By Ginger Cox
Kristin Roedell was nominated for DZANC’s Best of the Web, 2010, and the Pushcart Prize, 2010. She’s the author of Seeing in the Dark (Tomato Can Press 2009) and Girls With Gardenias (Flutter Press 2011). She recently accepted a positions as Associate Editor for Flutter Press and Grants Coordinator for VoiceCatcher. You are a former lawyer turned poet. How did that transformation occur?
I learned after years of practicing law that I was ill-suited for the conflict and pressure that comes with that profession; yet there was a part of it that I needed. I frequently represented women undergoing some sort of transition, usually through the process of divorce and/or custody proceedings. When I spoke for these women at trial, the creative part of me gave a voice not only to them, but also to a part of me that needed expression. So, in a sense, I was also representing myself. I ultimately retired and, after some years, I discovered that I still had a voice that needed expression. That’s when I began to write; this time the voice does not come wrapped in conflict. For me, writing poetry is a peaceful process. Tell us about your creative process? Do you have a writing routine? A favorite place to write?
I make a commitment to myself to go to a coffee shop three days a week and, while there, write something new. I try to work without judgment, just getting something down on that piece of paper. The other parts of my writing process, such as revision and editing, I do on my home computer. For the past three years, I’ve worked with Jana Harris, a professor teaching poetry at the University of Washington, first as a student in her class at the college and later as a private student. She’s an important part of my creative process, offering an objective view to my work. You’ve just accepted the position of Grants Coordinator with the VoiceCatcher Collective. Are you excited? How will you go about securing grants for our organization?
I’m looking forward to helping VoiceCatcher continue to develop and expand its mission. Right now, I’m working to find grants available online. Sometimes this can be a frustrating process. There are many grants available to support individual writers, but far fewer for groups working towards that purpose. Tell us about your latest chapbook release.I’m very pleased to be published by Flutter Press. I’ve known Sandy Benetiz for several years; she was the founder and editor of Flutter Journal, and continues as editor for Flutter Press. She has an elegant, delicate style in both her own work and in her editorial taste. I also like that she frequently publishes poetry by women.You’ve just accepted a position as an associate editor of Flutter. What does that entail?I accepted this position shortly after my chapbook was accepted by Flutter. Sandy Benetiz continues as head editor, working with our writers as they move forward with edits and production. I review new submissions and make decisions as to their acceptance or rejection.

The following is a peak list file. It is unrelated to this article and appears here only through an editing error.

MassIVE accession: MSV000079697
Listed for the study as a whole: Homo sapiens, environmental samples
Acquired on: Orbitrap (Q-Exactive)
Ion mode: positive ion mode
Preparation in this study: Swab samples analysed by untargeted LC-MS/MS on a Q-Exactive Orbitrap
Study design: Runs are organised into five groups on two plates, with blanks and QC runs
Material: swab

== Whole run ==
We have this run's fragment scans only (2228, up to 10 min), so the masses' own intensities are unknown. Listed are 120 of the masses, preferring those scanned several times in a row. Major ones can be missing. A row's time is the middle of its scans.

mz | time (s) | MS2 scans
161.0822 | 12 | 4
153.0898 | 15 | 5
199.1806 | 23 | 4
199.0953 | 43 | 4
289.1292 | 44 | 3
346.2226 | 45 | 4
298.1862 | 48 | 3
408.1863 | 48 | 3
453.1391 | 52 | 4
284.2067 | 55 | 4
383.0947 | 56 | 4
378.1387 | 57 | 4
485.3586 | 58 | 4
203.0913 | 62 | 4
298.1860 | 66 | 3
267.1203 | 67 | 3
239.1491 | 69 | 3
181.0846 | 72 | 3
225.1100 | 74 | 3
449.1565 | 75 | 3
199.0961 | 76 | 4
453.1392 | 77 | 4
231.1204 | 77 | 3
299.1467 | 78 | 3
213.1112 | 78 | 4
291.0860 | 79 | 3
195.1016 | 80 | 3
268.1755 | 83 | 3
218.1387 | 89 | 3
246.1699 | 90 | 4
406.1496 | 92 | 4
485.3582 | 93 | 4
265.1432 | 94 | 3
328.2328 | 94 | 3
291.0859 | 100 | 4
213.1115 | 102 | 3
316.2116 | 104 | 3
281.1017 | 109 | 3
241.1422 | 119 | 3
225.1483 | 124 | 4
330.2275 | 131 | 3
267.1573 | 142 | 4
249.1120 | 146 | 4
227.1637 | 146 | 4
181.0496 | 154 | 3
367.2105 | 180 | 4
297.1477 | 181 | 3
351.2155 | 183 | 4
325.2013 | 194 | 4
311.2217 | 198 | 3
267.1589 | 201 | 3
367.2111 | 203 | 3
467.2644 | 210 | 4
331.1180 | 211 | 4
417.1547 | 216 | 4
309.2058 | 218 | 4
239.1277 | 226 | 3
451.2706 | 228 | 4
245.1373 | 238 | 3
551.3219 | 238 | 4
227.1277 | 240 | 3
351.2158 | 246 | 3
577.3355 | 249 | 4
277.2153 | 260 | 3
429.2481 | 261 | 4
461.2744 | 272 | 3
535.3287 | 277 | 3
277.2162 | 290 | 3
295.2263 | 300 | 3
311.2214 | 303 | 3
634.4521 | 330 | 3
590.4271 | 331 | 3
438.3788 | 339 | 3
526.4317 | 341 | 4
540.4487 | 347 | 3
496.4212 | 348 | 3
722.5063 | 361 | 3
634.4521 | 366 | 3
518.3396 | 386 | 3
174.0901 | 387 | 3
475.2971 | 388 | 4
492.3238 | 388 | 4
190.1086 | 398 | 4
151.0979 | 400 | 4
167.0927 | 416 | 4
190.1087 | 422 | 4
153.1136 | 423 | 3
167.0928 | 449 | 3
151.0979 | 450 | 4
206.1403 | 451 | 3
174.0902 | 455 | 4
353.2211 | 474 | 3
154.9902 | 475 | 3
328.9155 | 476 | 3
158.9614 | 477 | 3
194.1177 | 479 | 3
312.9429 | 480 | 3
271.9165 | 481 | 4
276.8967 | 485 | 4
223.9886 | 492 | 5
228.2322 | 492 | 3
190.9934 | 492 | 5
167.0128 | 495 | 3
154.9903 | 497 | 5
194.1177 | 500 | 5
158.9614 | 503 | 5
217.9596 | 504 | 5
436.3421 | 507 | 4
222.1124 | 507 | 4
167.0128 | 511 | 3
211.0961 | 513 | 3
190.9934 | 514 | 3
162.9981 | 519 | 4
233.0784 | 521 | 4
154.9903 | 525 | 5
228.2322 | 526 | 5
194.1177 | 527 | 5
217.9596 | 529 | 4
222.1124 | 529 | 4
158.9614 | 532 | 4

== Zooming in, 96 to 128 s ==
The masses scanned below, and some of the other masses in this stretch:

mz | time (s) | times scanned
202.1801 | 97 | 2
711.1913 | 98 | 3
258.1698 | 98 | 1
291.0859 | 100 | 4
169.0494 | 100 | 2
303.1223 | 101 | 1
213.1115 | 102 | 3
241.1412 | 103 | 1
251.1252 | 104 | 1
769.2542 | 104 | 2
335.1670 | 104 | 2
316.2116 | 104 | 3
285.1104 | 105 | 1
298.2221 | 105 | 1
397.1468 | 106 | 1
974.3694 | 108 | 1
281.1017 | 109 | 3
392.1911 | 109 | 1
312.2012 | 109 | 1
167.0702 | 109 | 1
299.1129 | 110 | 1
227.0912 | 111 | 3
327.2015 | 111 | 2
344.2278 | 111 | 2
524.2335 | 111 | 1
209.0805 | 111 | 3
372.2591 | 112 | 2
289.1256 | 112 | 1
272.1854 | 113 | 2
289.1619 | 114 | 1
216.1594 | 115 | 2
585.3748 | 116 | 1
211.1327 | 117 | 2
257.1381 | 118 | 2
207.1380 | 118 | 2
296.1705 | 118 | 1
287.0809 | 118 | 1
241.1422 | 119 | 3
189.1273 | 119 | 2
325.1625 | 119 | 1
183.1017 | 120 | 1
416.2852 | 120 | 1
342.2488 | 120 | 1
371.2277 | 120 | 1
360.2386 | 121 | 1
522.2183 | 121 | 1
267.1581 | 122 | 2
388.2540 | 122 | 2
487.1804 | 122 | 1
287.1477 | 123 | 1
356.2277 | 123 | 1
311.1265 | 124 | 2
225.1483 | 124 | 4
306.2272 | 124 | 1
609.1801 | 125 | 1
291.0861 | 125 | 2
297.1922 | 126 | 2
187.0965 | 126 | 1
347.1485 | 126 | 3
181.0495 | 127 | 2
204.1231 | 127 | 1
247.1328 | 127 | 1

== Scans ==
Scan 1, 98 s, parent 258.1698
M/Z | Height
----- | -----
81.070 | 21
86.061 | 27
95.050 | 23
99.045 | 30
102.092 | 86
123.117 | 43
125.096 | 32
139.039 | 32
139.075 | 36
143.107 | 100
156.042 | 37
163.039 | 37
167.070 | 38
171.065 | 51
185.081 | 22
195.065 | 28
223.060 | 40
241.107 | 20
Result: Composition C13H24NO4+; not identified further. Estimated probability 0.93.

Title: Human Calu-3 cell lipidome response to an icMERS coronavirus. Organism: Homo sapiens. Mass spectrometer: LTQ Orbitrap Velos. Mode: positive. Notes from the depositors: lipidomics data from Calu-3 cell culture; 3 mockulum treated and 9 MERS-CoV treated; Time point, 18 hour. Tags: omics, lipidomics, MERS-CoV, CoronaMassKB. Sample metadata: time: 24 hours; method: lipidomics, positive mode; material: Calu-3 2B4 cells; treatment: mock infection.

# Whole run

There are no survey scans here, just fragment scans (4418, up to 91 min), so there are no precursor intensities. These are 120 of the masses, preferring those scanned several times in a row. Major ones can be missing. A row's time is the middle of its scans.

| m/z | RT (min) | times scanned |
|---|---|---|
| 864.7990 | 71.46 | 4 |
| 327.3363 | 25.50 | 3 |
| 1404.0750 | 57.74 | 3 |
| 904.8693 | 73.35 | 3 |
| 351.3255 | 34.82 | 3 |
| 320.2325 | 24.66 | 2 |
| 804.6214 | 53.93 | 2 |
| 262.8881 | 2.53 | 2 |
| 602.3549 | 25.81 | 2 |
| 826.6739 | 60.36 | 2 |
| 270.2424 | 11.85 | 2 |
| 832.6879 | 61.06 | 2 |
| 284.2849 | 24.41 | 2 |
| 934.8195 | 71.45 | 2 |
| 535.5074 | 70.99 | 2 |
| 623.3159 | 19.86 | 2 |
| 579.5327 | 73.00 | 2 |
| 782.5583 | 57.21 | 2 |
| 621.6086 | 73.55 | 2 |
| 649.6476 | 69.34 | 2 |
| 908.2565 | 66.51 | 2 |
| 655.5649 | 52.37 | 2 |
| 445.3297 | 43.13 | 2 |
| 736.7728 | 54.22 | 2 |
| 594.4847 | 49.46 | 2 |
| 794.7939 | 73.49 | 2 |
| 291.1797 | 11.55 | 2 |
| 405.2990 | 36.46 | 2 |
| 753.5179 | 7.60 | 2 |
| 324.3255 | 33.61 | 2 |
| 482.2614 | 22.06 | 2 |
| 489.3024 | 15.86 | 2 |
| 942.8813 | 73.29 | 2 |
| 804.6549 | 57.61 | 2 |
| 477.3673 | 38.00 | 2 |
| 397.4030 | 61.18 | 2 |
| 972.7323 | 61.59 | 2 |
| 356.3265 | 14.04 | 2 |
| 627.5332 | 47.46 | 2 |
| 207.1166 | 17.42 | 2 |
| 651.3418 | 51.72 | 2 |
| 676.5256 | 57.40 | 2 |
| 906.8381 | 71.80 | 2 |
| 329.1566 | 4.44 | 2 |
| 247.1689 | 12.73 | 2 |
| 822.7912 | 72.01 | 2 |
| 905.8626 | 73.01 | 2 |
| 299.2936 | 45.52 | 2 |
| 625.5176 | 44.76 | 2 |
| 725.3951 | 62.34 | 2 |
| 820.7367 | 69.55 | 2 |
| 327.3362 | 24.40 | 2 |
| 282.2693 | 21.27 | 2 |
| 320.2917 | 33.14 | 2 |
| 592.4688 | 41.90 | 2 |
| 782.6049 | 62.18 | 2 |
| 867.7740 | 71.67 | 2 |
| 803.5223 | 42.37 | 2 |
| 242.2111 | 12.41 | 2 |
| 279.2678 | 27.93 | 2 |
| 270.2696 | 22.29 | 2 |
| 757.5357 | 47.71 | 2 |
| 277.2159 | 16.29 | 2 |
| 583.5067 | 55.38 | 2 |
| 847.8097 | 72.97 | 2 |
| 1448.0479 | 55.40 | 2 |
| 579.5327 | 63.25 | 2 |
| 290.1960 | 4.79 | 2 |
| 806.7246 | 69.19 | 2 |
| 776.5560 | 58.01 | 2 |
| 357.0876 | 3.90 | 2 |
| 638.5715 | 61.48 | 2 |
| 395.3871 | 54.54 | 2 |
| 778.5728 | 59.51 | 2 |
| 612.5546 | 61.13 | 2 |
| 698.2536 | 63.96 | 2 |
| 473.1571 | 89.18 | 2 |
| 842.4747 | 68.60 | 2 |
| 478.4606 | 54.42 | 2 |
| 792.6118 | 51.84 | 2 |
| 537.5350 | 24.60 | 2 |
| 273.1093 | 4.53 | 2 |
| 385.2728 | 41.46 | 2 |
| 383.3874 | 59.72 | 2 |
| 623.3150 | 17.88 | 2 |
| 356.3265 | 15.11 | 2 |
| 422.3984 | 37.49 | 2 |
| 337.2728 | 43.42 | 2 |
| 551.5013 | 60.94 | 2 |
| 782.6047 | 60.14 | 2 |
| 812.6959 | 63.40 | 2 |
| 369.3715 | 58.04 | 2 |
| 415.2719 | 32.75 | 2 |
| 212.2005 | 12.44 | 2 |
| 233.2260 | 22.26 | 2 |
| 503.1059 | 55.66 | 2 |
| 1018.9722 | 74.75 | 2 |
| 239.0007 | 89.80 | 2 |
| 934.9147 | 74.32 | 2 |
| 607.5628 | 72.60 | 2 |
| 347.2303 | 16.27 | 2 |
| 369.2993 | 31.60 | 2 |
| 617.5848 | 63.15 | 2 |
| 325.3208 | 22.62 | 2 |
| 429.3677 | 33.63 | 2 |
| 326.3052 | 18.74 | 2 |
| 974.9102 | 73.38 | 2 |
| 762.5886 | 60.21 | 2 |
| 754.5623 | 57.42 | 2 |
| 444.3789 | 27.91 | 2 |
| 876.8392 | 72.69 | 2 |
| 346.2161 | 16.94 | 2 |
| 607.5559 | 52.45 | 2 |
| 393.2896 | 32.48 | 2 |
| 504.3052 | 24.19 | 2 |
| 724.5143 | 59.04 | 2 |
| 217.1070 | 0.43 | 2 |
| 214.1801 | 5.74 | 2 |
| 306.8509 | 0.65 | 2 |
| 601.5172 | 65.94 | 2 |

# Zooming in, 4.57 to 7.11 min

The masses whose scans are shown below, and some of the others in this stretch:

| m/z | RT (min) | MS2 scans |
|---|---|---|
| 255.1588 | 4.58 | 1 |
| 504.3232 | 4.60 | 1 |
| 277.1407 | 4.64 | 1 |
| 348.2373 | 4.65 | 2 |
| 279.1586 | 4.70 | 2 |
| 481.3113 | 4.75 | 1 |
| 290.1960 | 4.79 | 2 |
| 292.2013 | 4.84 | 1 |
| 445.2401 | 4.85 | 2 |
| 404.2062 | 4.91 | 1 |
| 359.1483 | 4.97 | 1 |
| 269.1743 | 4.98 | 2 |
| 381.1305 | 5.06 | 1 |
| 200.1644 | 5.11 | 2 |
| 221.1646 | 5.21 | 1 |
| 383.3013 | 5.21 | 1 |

Any good reads to recommend to the community?
The Age of Innocence, Ethan Frome, and The House of Mirth by Edith Wharton.
Is there something in your life right now you just can’t get enough of—maybe a favorite restaurant, food, or film?
Recently I’ve been consumed by a television series called Brothers and Sisters with the wonderful Sally Fields. This show is no longer airing but is available on Netflix. There are four series, with twenty-three episodes each year. I just finished a marathon viewing of the first. I’m likely to remain immersed until I’ve finished them all; I never just dip my toe in, I dive.
Any advice, writing or otherwise, for our VoiceCatcher community?
As a writer, I’ve come to realize that I have to set specific goals in order to make progress. I try to work towards a group of six to seven poems that I feel are polished enough to submit. Then I research the market through the extensive database of literary journals available through Poets & Writers. I read the work that a given journal has published in the past and then compare it to my own style. I’ve learned that my work is most often published by journals that focus on women’s writing. I have aspirations for my writing; recently, someone told me that the difference between a dream and a goal is an action plan. I believe that.